Philly Jazz Guide: Top picks for live jazz in October
Jason Stein | photo courtesy of the artist

The jazz offerings in the city this month offer the opportunity to explore the music from a number of different perspectives. For a historical one, the ICA is hosting The Freedom Principle: Experiments in Art and Music, 1965 to Now through next March. The exhibition, which opened last year at the MCA in Chicago, tells the story of the influential Association for the Advancement of Creative Musicians (AACM) and its intersections with the visual art and culture of the era. It’s a must-see, and also features a number of performances to coincide with the show. But aside from that, this month’s standout concerts provide a number of different angles.

First of all, there’s a matter of scale: when Jason Stein takes the stage at the Boot & Saddle on Monday, it will be one of the smallest venues he’s played in quite some time. This summer, the bass clarinetist and his trio Locksmith Isidore was more likely to be found at Madison Square Garden or an arena with a bank for a name than the usual makeshift spots that typically welcome edgier jazz fare. Not that he managed to find the elusive formula for jazz mega-stardom, unless nepotism counts – the trio landed the opening spot for Stein’s half-sister, Amy Schumer. He’ll come back down to jazz-scale shows to celebrate the release of the debut album by his “bastard organ trio” Hearts and Minds, with synth player Paul Giallorenzo and drummer Chad Taylor (sitting in for Frank Rosaly) playing blistering abstractions that sound pretty much nothing like the simmering organ jazz that once was a mainstay in Philly nightclubs.

Then there’s the global: saxophonist Felipe Salles originally hails from São Paulo, so there’s inherently a Brazilian twist to his music. But the New York-based composer, who also teaches at UMass Amherst, looks to even more exotic locales for his latest project, the “Ugandan Suite,” which he’ll perform at the Painted Bride on Oct. 8. His septet features two percussionists: Brazilian Rogerio Boccato, who plays regularly with the Maria Schneider Orchestra, and Ugandan Damascus Kafumbe, who brings along a variety of traditional instruments from his native country. Salles’ suite is structured as a jazz safari, with movements based on each of Africa’s “Big Five” animals: lion, elephant, rhino, buffalo and leopard.

Pianist Harold López-Nussa arrives at Chris’ Jazz Café on Saturday the 15th just five days after his native Cuba celebrates its independence from Spain. The pianist’s tour, celebrating the release of his latest album, El Viaje, also comes in the midst of a more tentative celebration, as the U.S. begins to lift its trade embargo. Culture, of course – especially music – has never stopped its free flow from Cuba to the States and back, which is in part the journey referenced by the album’s title. The cover of El Viaje depicts a boat filled with piano keys drifting through the water, a poignant reminder that music has an easier time emigrating than does its creators. The conservatory-trained López-Nussa also traces his own journey on the album, coming full circle to record in his native Havana. In between the pianist, who enjoys dual citizenship in Cuba and France, has traveled the world, making his music uniquely global, so that a Monk tune can suddenly erupt out of an Afro-Cuban groove, or a cha-cha-cha can be colored with a wistful Parisian tinge.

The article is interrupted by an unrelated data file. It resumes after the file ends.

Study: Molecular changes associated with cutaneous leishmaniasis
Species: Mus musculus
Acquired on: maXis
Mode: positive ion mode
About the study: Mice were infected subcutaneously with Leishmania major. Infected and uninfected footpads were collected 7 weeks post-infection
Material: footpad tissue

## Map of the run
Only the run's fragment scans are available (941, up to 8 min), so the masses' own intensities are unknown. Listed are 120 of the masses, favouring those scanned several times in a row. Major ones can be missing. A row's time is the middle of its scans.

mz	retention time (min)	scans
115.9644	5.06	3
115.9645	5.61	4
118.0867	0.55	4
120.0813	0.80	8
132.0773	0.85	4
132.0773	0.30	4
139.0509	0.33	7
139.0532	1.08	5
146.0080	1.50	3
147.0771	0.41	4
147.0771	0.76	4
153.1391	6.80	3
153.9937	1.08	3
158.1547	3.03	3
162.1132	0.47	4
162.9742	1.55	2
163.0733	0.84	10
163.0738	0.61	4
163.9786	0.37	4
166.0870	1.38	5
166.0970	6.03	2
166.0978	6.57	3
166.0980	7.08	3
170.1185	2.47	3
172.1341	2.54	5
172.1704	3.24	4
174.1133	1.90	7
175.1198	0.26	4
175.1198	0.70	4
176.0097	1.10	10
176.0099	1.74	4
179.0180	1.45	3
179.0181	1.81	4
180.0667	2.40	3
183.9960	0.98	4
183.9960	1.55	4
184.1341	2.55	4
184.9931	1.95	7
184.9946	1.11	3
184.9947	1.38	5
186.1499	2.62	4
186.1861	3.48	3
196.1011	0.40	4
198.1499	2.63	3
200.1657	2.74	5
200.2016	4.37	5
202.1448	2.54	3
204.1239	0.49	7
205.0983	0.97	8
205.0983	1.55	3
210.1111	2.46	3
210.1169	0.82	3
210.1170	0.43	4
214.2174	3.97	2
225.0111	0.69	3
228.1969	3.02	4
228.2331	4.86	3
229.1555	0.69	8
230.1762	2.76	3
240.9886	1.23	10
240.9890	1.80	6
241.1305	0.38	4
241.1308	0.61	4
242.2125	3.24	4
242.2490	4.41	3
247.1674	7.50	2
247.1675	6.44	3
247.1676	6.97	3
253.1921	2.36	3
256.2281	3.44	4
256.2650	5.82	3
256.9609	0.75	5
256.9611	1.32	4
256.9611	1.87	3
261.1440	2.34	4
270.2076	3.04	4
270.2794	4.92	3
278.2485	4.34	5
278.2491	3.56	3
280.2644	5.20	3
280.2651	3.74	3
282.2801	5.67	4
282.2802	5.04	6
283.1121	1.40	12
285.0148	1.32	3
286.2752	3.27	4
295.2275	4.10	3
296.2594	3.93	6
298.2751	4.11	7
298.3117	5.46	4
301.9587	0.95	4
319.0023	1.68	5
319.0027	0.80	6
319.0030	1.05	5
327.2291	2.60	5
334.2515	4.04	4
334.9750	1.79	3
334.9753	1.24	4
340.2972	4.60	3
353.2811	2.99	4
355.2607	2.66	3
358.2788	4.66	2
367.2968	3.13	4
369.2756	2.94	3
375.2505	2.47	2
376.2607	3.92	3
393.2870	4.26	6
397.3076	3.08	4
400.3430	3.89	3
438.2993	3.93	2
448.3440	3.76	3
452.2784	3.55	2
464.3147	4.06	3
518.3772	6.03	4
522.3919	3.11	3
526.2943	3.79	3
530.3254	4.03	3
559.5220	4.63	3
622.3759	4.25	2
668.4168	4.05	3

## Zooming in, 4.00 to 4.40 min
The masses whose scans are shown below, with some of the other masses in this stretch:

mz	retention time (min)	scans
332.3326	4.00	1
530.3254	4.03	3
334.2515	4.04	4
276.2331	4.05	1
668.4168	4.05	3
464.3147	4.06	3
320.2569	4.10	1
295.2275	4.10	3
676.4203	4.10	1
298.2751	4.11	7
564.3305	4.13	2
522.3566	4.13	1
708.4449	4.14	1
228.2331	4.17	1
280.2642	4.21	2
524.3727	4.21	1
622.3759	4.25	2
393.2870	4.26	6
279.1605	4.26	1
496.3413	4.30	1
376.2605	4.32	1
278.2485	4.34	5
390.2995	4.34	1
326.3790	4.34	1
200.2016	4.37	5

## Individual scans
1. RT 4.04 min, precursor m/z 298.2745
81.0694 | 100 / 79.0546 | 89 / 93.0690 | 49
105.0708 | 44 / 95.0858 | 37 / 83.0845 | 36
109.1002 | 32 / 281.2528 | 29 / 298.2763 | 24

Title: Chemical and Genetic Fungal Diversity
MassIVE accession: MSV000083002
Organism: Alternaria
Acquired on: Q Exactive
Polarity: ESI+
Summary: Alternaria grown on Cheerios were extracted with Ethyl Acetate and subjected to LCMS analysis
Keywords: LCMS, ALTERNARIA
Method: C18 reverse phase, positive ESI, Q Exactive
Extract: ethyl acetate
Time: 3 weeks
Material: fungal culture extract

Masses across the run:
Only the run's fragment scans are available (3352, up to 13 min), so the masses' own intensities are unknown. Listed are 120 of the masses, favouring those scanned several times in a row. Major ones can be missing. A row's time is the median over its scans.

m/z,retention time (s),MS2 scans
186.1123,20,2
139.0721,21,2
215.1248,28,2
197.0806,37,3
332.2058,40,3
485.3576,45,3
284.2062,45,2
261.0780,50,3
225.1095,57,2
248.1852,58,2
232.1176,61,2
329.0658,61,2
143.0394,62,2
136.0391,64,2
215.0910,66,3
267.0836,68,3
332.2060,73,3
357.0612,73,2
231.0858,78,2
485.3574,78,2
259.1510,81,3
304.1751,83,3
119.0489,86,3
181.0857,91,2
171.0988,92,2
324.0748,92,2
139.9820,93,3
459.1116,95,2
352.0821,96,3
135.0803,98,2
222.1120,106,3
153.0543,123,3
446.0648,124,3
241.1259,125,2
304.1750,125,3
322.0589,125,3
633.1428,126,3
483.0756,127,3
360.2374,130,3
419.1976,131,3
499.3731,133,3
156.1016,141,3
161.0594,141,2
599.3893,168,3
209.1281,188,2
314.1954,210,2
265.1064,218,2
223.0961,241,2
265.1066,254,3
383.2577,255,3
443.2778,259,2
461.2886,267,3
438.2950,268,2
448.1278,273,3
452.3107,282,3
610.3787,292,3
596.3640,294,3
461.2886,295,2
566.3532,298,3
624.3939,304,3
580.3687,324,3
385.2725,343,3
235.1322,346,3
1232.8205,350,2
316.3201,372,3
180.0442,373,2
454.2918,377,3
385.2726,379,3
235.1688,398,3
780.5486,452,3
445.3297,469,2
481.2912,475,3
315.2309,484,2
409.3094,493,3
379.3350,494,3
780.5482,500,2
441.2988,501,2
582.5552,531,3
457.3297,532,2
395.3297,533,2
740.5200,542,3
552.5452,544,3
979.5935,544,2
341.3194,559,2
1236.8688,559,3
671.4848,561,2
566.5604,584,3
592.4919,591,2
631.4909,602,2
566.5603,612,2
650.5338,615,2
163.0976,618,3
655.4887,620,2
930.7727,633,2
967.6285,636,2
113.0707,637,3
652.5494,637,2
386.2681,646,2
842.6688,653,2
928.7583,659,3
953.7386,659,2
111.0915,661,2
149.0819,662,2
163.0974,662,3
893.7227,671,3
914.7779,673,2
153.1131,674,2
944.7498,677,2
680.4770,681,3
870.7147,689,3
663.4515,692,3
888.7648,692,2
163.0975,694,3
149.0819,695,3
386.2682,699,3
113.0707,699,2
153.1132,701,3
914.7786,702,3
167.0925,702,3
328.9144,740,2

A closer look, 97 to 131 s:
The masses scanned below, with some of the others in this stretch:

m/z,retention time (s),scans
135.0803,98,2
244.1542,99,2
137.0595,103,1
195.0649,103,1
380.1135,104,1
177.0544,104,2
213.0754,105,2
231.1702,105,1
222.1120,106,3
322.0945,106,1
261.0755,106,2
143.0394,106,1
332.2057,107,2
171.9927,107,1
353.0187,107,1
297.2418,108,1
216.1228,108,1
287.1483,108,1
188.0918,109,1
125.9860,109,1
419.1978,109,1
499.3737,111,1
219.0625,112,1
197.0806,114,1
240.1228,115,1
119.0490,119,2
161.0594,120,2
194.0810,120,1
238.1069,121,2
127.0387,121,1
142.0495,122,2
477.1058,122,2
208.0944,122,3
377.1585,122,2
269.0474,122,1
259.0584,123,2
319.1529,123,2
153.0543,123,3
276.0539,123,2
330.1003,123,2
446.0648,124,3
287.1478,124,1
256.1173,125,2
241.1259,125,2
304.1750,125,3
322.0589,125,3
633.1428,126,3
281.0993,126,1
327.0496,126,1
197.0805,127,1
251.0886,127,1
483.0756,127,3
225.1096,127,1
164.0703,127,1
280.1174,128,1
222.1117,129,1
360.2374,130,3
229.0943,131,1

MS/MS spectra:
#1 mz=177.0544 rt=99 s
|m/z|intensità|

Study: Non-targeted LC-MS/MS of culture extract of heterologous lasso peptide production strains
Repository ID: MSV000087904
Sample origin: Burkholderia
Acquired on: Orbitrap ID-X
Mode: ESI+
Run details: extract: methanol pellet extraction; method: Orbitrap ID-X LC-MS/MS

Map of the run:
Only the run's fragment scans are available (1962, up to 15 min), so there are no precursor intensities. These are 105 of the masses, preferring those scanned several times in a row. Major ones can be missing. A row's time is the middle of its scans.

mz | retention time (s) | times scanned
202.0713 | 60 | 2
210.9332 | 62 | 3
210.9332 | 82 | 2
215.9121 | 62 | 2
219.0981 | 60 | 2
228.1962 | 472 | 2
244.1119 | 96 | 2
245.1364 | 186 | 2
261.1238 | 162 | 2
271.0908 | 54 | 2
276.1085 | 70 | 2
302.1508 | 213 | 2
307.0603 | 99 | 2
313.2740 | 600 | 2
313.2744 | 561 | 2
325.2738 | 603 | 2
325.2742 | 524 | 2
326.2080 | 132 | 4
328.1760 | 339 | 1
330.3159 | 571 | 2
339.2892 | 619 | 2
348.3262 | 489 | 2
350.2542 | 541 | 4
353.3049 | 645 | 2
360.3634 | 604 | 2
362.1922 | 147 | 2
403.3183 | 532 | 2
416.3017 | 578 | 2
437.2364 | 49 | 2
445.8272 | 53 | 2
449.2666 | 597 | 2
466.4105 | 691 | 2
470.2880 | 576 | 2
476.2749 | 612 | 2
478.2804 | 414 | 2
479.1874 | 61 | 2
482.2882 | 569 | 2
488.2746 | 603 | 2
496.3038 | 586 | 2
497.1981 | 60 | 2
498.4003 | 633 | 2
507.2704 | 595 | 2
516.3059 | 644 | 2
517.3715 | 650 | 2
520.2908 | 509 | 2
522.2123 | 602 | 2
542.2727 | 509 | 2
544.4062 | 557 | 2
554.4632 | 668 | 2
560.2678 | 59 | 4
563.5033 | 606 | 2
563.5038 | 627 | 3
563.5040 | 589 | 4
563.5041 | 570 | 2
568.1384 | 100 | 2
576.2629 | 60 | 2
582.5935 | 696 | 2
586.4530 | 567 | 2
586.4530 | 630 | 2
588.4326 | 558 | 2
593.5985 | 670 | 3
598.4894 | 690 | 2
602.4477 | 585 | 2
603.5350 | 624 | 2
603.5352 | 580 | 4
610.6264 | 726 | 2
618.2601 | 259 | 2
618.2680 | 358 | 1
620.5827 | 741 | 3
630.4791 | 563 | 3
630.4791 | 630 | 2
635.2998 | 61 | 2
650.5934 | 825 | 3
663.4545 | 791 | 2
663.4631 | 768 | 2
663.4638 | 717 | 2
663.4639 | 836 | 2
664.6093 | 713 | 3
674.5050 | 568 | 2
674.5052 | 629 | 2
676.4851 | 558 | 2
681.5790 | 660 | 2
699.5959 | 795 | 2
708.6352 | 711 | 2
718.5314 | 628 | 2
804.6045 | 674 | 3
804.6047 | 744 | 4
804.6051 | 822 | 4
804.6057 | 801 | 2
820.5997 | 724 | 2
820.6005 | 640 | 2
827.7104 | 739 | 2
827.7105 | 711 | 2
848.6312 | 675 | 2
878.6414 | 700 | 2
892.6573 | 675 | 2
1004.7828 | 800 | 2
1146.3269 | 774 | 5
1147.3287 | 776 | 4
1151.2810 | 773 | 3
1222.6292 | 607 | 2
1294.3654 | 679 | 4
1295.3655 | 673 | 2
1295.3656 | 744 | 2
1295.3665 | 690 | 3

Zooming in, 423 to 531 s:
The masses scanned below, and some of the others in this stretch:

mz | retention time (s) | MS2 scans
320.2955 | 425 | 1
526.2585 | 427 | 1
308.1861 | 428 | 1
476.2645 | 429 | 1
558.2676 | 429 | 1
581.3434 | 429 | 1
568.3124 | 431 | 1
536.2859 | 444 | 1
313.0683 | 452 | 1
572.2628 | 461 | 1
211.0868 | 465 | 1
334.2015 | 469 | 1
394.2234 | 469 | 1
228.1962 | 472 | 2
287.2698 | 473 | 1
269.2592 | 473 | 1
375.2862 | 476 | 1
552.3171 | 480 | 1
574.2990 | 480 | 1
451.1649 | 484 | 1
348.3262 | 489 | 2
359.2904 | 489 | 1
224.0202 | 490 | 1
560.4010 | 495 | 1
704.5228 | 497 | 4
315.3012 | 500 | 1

The singular trumpeter Christian Scott has long looked at jazz from a post-modern perch, and coupled his most recent album, Stretch Music, with an accompanying app that allows musicians to play along by including sheet music as well as the recordings, and providing controls to mute, loop or otherwise control selected instruments. That’s just the latest manifestation of Scott’s expansive, sometimes radical take on the music, which absorbs sounds from rock, hip-hop, electronica, and whatever else enters his ears, all stirred together with his New Orleans roots. He’ll bring some mix of those sounds to South on October 12.

And finally, there’s the interstellar perspective: the Sun Ra Arkestra will celebrate Halloween at Johnny Brenda’s, offering their audience an excuse to share in their sequined sartorial splendor. Longtime bandleader Marshall Allen celebrated his 92nd “Arrival Day” earlier this year, and the saxophonist continues to conjure otherworldly sounds with undiminished force.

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